"The program we designed worked really well for the people of Massachusetts, and our team was proud of that," she says. "It was exciting to be part of something that would ensure almost everyone in the state could have access to good quality, affordable care."

Around the beginning of Lischko's 14-year tenure with the state, she started teaching epidemiology and biostatistics to medical students at the Tufts University School of Medicine (TUSM). In 2007, after serving one year as commissioner of the Massachusetts Division of Health Care Finance and Policy, she became a full-time professor at TUSM. Along the way, she somehow found the time to earn her doctorate in public health from the Boston University School of Public Health.

In 2019, Lischko began teaching "Healthcare in America," in the School of Arts and Sciences that helps mostly first-years and sophomores understand the U.S. health care system and how to be good consumers of their own health insurance policies. She'll teach that course this fall, along with "Health Economics," a lower-division elective course that explores how to apply economic tools to study and improve health care. She says she loves teaching Tufts students because "they really want to change the world and are quite capable of doing so."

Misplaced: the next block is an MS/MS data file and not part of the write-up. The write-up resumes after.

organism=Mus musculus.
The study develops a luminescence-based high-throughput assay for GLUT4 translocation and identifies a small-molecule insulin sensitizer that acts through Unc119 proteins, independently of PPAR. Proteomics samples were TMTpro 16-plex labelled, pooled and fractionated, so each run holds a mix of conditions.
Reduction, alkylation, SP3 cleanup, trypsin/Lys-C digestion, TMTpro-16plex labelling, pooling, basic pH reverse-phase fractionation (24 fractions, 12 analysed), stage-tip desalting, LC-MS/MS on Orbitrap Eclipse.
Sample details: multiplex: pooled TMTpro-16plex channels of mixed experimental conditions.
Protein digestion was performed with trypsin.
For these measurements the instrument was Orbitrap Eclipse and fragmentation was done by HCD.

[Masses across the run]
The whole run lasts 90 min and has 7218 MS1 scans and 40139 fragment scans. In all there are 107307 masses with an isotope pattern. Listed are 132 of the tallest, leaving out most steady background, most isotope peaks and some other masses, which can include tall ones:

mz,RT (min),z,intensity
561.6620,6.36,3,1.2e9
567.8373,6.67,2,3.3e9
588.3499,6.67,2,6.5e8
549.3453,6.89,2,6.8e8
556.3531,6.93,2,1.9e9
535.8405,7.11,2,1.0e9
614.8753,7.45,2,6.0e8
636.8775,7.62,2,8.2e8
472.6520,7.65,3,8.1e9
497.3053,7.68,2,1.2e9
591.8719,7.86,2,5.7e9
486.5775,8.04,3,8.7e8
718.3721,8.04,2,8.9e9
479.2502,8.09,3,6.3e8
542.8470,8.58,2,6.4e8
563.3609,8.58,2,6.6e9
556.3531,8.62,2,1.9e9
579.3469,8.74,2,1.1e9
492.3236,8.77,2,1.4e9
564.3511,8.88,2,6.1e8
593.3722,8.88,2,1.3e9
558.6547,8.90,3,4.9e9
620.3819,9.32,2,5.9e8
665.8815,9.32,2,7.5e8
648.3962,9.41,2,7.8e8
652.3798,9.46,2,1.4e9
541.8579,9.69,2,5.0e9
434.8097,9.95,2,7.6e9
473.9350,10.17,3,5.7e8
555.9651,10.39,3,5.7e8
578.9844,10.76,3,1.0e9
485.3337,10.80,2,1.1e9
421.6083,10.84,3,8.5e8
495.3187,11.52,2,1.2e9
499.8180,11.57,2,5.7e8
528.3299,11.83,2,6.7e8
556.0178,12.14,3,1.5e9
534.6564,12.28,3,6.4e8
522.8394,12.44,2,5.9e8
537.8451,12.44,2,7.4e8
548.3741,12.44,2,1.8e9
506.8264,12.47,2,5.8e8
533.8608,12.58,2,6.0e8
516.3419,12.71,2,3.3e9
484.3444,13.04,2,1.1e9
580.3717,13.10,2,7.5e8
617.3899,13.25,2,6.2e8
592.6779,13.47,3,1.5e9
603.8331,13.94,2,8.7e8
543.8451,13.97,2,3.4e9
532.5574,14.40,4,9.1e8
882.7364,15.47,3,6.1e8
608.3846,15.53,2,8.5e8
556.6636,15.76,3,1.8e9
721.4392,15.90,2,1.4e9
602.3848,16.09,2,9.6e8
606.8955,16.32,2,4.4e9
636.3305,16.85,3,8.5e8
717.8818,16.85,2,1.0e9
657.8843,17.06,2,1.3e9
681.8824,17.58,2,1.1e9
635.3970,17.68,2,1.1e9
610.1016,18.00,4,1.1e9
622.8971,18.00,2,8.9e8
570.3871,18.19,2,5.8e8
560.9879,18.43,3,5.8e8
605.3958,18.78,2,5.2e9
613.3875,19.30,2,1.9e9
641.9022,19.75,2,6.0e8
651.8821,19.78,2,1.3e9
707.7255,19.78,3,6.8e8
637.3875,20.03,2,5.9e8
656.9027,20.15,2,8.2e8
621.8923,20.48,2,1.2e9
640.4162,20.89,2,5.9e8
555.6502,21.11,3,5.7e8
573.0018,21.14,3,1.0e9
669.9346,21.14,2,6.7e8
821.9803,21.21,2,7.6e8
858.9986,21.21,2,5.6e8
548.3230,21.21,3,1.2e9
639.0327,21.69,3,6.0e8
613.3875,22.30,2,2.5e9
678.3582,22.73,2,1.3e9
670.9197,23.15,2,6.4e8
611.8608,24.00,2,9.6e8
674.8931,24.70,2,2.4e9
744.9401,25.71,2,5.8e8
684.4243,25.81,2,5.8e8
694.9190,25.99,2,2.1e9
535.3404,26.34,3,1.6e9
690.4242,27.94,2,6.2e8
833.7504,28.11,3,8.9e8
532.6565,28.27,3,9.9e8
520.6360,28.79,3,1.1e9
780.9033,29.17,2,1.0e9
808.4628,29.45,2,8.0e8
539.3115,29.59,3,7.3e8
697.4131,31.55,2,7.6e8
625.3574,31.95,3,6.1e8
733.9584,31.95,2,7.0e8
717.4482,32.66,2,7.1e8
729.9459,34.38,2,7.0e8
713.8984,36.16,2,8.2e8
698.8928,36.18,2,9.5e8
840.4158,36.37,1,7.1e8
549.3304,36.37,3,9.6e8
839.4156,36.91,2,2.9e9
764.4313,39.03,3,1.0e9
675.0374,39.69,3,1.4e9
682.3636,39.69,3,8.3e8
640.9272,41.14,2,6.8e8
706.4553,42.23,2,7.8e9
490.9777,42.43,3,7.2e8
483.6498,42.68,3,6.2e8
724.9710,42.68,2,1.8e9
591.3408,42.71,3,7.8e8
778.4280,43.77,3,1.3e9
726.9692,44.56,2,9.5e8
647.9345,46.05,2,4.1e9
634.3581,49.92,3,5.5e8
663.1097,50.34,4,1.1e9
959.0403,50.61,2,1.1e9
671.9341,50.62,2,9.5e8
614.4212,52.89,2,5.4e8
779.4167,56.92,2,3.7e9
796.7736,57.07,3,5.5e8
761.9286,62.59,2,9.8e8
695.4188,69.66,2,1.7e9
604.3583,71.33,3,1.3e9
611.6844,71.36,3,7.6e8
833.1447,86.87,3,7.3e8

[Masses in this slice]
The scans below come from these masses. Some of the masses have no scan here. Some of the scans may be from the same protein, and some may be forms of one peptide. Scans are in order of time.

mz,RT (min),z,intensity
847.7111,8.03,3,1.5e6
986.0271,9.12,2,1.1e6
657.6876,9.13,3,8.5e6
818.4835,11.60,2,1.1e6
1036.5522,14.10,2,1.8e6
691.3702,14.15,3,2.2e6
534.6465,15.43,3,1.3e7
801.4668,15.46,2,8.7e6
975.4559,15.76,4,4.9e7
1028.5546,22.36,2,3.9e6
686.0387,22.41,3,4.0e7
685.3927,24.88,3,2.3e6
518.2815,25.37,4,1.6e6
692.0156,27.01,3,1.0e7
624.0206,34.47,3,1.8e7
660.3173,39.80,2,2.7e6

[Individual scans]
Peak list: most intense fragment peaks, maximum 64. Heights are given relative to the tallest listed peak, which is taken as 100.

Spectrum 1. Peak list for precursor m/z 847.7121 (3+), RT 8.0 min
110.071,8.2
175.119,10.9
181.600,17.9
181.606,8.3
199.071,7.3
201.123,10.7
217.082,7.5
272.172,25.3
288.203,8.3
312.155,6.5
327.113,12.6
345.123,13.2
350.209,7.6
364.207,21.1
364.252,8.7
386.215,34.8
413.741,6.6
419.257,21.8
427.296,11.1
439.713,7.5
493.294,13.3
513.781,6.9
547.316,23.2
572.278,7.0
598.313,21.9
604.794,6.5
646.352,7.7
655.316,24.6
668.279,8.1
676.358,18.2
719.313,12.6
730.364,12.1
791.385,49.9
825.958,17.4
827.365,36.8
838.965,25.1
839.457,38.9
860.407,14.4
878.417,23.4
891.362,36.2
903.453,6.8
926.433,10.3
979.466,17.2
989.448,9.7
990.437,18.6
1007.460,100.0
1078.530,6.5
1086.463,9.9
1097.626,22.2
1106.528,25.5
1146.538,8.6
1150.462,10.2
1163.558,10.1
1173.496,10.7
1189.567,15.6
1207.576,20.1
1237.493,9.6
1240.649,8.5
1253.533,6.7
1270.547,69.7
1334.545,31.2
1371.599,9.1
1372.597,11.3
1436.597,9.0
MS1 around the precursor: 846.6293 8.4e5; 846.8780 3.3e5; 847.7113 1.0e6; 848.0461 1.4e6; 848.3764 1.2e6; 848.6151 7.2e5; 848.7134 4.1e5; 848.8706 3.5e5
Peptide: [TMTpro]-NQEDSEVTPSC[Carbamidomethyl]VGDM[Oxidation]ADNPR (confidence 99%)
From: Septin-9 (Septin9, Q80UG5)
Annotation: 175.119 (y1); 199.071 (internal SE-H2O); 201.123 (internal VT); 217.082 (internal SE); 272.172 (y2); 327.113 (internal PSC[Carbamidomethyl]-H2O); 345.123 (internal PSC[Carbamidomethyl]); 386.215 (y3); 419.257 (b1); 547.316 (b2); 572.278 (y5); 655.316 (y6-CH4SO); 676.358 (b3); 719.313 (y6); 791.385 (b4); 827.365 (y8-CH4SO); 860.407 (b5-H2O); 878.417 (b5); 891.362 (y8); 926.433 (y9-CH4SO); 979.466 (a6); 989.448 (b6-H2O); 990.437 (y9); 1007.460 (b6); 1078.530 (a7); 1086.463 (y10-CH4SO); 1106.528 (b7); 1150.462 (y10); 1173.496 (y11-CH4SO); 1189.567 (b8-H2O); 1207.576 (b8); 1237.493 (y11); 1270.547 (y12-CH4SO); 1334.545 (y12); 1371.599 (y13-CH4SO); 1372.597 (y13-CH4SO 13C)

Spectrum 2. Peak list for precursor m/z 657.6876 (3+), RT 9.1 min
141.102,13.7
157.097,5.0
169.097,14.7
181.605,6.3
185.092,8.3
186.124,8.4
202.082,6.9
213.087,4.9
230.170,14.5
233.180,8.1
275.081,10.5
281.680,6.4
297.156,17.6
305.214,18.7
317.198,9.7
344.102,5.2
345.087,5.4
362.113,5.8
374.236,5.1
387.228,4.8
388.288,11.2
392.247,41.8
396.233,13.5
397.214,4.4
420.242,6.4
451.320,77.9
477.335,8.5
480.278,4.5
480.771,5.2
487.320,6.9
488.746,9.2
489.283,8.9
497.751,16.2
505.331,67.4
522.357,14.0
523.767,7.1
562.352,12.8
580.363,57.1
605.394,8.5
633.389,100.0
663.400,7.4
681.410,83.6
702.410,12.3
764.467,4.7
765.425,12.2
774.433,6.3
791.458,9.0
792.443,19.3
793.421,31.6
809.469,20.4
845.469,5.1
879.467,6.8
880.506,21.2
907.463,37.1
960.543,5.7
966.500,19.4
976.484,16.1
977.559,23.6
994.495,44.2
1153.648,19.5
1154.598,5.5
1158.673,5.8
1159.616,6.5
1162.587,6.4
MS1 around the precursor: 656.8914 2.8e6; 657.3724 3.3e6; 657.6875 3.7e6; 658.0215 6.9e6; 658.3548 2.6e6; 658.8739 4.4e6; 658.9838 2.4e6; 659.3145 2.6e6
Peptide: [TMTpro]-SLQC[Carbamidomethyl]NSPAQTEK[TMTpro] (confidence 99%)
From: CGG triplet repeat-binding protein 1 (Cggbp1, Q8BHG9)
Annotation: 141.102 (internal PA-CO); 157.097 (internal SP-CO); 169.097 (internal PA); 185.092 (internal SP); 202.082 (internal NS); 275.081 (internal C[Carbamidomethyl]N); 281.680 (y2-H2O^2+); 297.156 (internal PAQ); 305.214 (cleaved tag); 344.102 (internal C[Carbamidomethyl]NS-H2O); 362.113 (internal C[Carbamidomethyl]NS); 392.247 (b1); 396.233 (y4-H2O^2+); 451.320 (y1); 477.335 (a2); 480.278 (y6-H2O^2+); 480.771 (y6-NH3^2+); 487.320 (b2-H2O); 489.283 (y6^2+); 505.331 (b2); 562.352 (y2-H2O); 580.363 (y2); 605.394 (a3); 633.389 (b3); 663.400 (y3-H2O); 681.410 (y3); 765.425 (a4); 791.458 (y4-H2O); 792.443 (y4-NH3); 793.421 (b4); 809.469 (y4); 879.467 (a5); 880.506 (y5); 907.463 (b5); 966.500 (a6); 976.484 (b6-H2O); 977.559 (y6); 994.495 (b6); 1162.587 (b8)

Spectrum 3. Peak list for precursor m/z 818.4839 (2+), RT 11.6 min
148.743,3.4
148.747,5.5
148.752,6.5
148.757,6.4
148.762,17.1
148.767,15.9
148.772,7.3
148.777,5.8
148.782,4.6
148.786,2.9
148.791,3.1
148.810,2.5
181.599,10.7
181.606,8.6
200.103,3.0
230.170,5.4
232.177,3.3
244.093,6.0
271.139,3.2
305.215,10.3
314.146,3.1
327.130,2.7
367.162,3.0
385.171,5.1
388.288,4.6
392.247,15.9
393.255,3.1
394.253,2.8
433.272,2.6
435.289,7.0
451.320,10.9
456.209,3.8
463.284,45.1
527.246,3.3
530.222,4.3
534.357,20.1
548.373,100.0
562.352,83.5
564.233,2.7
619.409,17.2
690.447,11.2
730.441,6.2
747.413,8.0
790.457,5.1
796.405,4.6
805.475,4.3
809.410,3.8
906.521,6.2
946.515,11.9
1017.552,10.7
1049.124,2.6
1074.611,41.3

Finding a Home in Evolutionary Biology

Lawrence Uricchio
Lawrence Uricchio, Youniss Family
Assistant Professor of Innovation,
Department of Biology

As an undergraduate at Carleton College, Lawrence Uricchio majored in physics. While he enjoyed the mathematical thinking and modeling, he didn't envision a future career within the discipline.

Uricchio turned his attention to biology, exploring various subdisciplines before landing on evolutionary biology. "I later discovered that there's a long history of people coming from the physics perspective and applying methods to problems that arise in population genetics and evolutionary genetics in general," he says.